Geared for Speed

Online competition is so intense that any e-commerce company that fails to deliver a fast site can forget about winning in the marketplace. The consumers are simply too impatient with slow-loadinng sites!

Web performance measures the speed with which a site's pages are downloaded and displayed in a browser. Web performance optimization is a field of knowledge that looks at all the ways a page can be displayed faster. In this blog post, we will cover both the front-end techniques as well as back-end techniques.

  • File Compression
    These days most web servers and browsers support automatic compression and decompression of files respectively. As part of the compression process, HTML and CSS files are first compressed and then sent over the wire. This reduces the time it takes to download the page since the page size is now smaller. A typical file compression algorithm reduces the file size to 20% of the original size without any loss of data. If certain amount of data loss can be tolerated, such as while rendering big images or audio files, lossy compression algorithms can be used. Images should be optimized for the web since the user is not going to notice a small reduction is quality that reduces the image sizes substantially.
  • Caching Using Reverse Proxies
    Reverse proxies such as NGINX or Varnish can cache frequently-served content for a defined amount of time. The advantage of reverse proxies is that the request does not reach the web server, thus reducing loads on HTTP servers and database servers. A cache like Varnish can be very fast, reducing the response times to under a second. Getting Varnish properly configured to serve a site is difficult, but the rewards are worth it.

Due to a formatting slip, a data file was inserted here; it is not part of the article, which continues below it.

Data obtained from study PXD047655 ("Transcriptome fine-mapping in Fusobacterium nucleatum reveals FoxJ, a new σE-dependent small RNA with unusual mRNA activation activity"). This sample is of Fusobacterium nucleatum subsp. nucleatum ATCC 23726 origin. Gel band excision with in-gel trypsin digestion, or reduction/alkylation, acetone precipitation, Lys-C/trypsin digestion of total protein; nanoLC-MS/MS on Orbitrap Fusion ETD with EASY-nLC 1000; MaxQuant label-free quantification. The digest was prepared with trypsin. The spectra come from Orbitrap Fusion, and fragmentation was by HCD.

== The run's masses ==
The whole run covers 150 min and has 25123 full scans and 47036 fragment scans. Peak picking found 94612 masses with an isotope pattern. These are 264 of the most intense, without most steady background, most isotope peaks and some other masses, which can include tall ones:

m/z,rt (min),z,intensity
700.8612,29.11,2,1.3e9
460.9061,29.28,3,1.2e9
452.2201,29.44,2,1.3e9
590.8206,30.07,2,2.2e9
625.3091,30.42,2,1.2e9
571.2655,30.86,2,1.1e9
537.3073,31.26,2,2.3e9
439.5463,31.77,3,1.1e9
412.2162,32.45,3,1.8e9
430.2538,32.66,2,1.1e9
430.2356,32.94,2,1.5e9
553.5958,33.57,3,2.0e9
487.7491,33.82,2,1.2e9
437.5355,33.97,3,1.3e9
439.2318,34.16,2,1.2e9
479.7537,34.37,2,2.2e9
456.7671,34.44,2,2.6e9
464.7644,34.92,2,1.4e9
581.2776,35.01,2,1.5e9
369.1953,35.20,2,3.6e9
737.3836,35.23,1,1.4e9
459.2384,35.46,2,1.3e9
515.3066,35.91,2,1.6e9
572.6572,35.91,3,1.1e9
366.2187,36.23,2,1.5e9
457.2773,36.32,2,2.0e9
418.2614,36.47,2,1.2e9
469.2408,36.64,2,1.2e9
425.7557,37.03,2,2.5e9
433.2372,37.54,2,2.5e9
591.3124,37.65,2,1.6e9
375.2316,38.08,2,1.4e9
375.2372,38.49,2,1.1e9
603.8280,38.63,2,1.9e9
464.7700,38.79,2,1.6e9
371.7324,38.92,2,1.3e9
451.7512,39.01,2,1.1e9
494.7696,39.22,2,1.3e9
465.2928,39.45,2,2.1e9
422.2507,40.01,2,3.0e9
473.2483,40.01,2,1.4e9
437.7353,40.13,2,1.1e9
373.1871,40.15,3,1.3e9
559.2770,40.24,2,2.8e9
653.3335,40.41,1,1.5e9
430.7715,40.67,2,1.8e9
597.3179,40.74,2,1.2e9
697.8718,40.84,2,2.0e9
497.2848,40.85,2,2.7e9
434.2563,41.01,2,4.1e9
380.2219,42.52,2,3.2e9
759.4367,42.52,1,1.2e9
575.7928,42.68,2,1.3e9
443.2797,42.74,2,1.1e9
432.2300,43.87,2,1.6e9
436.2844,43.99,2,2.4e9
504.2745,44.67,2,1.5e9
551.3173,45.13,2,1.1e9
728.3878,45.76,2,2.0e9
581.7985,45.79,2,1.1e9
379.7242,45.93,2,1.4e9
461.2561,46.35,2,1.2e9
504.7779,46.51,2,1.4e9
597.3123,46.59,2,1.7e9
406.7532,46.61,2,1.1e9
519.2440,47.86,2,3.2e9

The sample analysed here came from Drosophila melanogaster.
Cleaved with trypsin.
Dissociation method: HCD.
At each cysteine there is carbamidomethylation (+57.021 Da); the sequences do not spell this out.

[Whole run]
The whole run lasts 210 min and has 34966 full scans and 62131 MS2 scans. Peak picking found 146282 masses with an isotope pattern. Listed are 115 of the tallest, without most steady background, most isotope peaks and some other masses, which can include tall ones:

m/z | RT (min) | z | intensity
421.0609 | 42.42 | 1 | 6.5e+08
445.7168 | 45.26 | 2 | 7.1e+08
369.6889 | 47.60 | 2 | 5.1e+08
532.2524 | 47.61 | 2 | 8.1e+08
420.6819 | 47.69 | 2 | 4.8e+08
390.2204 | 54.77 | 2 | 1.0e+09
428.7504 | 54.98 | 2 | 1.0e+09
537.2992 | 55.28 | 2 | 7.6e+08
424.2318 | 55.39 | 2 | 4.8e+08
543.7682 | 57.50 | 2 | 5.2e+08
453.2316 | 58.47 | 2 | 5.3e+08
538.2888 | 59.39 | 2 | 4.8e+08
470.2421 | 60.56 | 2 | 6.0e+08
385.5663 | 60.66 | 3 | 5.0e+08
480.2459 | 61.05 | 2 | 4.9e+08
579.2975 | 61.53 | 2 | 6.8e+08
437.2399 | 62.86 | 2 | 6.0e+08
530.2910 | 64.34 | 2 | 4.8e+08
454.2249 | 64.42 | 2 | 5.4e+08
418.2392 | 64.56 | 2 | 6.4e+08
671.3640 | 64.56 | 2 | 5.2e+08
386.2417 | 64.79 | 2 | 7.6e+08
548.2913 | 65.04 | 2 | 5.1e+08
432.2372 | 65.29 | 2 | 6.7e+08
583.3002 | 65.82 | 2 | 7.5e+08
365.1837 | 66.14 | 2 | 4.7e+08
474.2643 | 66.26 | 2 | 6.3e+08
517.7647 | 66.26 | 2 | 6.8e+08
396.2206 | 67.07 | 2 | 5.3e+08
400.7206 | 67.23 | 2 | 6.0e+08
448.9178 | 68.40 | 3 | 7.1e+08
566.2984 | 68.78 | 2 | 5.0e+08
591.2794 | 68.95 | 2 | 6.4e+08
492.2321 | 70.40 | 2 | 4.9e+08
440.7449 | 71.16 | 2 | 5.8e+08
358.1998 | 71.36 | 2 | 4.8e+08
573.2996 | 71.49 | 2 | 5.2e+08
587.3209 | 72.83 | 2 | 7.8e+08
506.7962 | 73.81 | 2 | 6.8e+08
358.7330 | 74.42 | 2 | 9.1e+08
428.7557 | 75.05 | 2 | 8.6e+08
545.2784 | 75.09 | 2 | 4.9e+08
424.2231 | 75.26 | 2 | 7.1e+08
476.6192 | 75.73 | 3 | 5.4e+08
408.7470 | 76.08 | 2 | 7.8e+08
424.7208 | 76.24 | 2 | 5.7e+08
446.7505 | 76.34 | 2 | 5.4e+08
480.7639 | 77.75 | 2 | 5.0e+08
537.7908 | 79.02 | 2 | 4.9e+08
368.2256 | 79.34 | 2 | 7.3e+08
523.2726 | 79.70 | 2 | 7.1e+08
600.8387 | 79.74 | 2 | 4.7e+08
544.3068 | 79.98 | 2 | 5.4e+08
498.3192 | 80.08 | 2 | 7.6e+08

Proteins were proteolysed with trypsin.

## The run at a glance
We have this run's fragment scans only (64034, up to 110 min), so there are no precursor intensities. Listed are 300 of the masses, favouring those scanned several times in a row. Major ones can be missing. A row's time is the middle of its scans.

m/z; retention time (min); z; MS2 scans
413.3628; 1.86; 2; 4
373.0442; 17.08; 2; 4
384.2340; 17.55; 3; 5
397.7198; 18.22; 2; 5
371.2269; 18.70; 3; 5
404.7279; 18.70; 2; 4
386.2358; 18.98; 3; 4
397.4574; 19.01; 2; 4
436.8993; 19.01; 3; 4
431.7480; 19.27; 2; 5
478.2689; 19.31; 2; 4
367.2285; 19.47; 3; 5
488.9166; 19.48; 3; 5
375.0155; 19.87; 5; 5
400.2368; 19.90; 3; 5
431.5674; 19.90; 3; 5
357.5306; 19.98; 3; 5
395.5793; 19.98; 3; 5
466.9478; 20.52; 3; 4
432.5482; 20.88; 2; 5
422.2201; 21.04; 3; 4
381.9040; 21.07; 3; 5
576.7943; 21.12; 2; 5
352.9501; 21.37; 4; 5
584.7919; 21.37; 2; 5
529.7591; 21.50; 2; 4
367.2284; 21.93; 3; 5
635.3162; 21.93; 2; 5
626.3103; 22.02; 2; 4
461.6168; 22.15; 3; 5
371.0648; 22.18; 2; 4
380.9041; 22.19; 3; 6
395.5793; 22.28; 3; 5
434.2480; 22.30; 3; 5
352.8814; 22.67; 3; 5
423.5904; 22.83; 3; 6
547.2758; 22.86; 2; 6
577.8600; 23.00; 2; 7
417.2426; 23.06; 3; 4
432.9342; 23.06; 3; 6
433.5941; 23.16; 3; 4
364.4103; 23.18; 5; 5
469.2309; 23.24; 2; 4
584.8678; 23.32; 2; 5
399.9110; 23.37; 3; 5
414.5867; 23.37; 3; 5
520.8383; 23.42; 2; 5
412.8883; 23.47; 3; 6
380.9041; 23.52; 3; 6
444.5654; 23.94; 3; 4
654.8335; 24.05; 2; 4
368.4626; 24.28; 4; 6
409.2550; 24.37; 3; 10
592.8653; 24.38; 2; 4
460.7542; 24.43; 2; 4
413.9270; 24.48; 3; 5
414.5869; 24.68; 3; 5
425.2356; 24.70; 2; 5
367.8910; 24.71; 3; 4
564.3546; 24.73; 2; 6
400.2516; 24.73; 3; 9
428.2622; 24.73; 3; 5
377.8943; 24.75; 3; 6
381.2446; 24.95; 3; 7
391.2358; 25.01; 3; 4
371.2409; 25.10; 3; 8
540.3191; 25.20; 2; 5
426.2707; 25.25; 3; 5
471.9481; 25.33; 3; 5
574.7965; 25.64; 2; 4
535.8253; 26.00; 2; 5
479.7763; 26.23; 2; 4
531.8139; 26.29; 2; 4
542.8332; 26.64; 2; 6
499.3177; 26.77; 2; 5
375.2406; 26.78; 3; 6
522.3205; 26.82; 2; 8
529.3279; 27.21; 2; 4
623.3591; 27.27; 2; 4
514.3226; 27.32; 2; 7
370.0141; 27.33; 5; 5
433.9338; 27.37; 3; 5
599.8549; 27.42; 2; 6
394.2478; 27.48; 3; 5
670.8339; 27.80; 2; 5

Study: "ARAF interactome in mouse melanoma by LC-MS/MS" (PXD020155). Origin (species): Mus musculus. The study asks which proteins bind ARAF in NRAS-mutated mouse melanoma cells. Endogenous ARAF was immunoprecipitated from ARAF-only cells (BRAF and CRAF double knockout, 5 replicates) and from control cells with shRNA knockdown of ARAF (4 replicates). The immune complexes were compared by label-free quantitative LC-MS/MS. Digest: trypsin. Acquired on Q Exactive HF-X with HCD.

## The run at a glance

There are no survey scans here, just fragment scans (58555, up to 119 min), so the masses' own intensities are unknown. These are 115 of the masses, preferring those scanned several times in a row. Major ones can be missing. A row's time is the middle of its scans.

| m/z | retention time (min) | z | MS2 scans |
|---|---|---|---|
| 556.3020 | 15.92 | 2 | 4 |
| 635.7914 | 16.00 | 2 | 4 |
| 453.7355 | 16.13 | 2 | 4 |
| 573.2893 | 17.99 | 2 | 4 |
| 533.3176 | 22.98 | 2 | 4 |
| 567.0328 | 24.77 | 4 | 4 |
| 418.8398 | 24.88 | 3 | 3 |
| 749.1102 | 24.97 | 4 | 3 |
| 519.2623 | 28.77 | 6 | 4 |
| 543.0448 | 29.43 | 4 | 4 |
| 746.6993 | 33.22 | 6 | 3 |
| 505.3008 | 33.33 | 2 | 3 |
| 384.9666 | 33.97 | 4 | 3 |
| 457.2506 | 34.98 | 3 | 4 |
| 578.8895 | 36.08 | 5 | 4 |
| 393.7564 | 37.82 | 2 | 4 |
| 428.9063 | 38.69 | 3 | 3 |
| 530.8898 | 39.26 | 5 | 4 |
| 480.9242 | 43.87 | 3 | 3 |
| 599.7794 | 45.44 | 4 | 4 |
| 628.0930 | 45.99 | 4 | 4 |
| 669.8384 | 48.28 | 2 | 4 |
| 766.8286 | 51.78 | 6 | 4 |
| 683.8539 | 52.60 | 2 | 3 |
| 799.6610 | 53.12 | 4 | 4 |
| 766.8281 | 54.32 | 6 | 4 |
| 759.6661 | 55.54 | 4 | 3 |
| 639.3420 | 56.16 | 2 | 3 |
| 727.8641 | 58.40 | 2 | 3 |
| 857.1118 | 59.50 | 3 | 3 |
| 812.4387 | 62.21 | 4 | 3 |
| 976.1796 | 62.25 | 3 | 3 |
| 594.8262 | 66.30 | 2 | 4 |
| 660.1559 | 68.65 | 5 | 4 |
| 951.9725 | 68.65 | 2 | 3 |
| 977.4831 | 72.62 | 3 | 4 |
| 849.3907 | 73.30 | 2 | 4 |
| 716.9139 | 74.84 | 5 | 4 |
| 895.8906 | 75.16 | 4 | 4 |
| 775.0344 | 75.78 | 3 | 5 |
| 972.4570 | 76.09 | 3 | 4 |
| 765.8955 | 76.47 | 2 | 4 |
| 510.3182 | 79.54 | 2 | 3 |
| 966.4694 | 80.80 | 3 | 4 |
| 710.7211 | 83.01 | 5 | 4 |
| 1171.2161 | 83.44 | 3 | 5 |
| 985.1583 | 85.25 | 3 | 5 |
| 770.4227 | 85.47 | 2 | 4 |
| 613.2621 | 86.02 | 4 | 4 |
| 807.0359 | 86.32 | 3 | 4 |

• Choosing the Right Host
    The right host is a necessity, since there is so much variation in the quality of hosts. You also have to choose between Linux and Windows operating system. If your content management system runs on PHP and MySQL, you are more likely to choose a Linux-based host. If, on the other hand, your CMS relies on ASP and SQL Server, then a Windows-based host would be a right choice. Whichever operating system that you choose, make sure that your hosting company provides you with plenty of processing power and RAM. Having your database server run on a separate machine than your web server is also a good practice.
  • Database Optimization
    How to optimize databases is a very large topic that is beyond the scope of this blog post. Suffice it to say that it takes an experienced DBA to tweak queries, create indexes for faster access, and generally make the database design more efficient. You can also deploy read-only replicas of your database to alleviate the load on the "main" database. If your site is not serving content that is individualized for each user, let's say an online newspaper site, then you can deploy a caching layer such as Redis. If frequently-accessed data is stored in Redis, it saves a trip to the database server.
  • Proper Monitoring
    All your web infrastructure needs to be monitored 24x7. You must know what your usual usage patterns are, so that any deviations from that pattern can be observed and addressed quickly. If you are using cloud-based IaaS provider, such as AWS or Azure, you can take advantage of auto-scaling that is triggered by changes in the load patterns. This is a very powerful mechanism to deal with load spikes.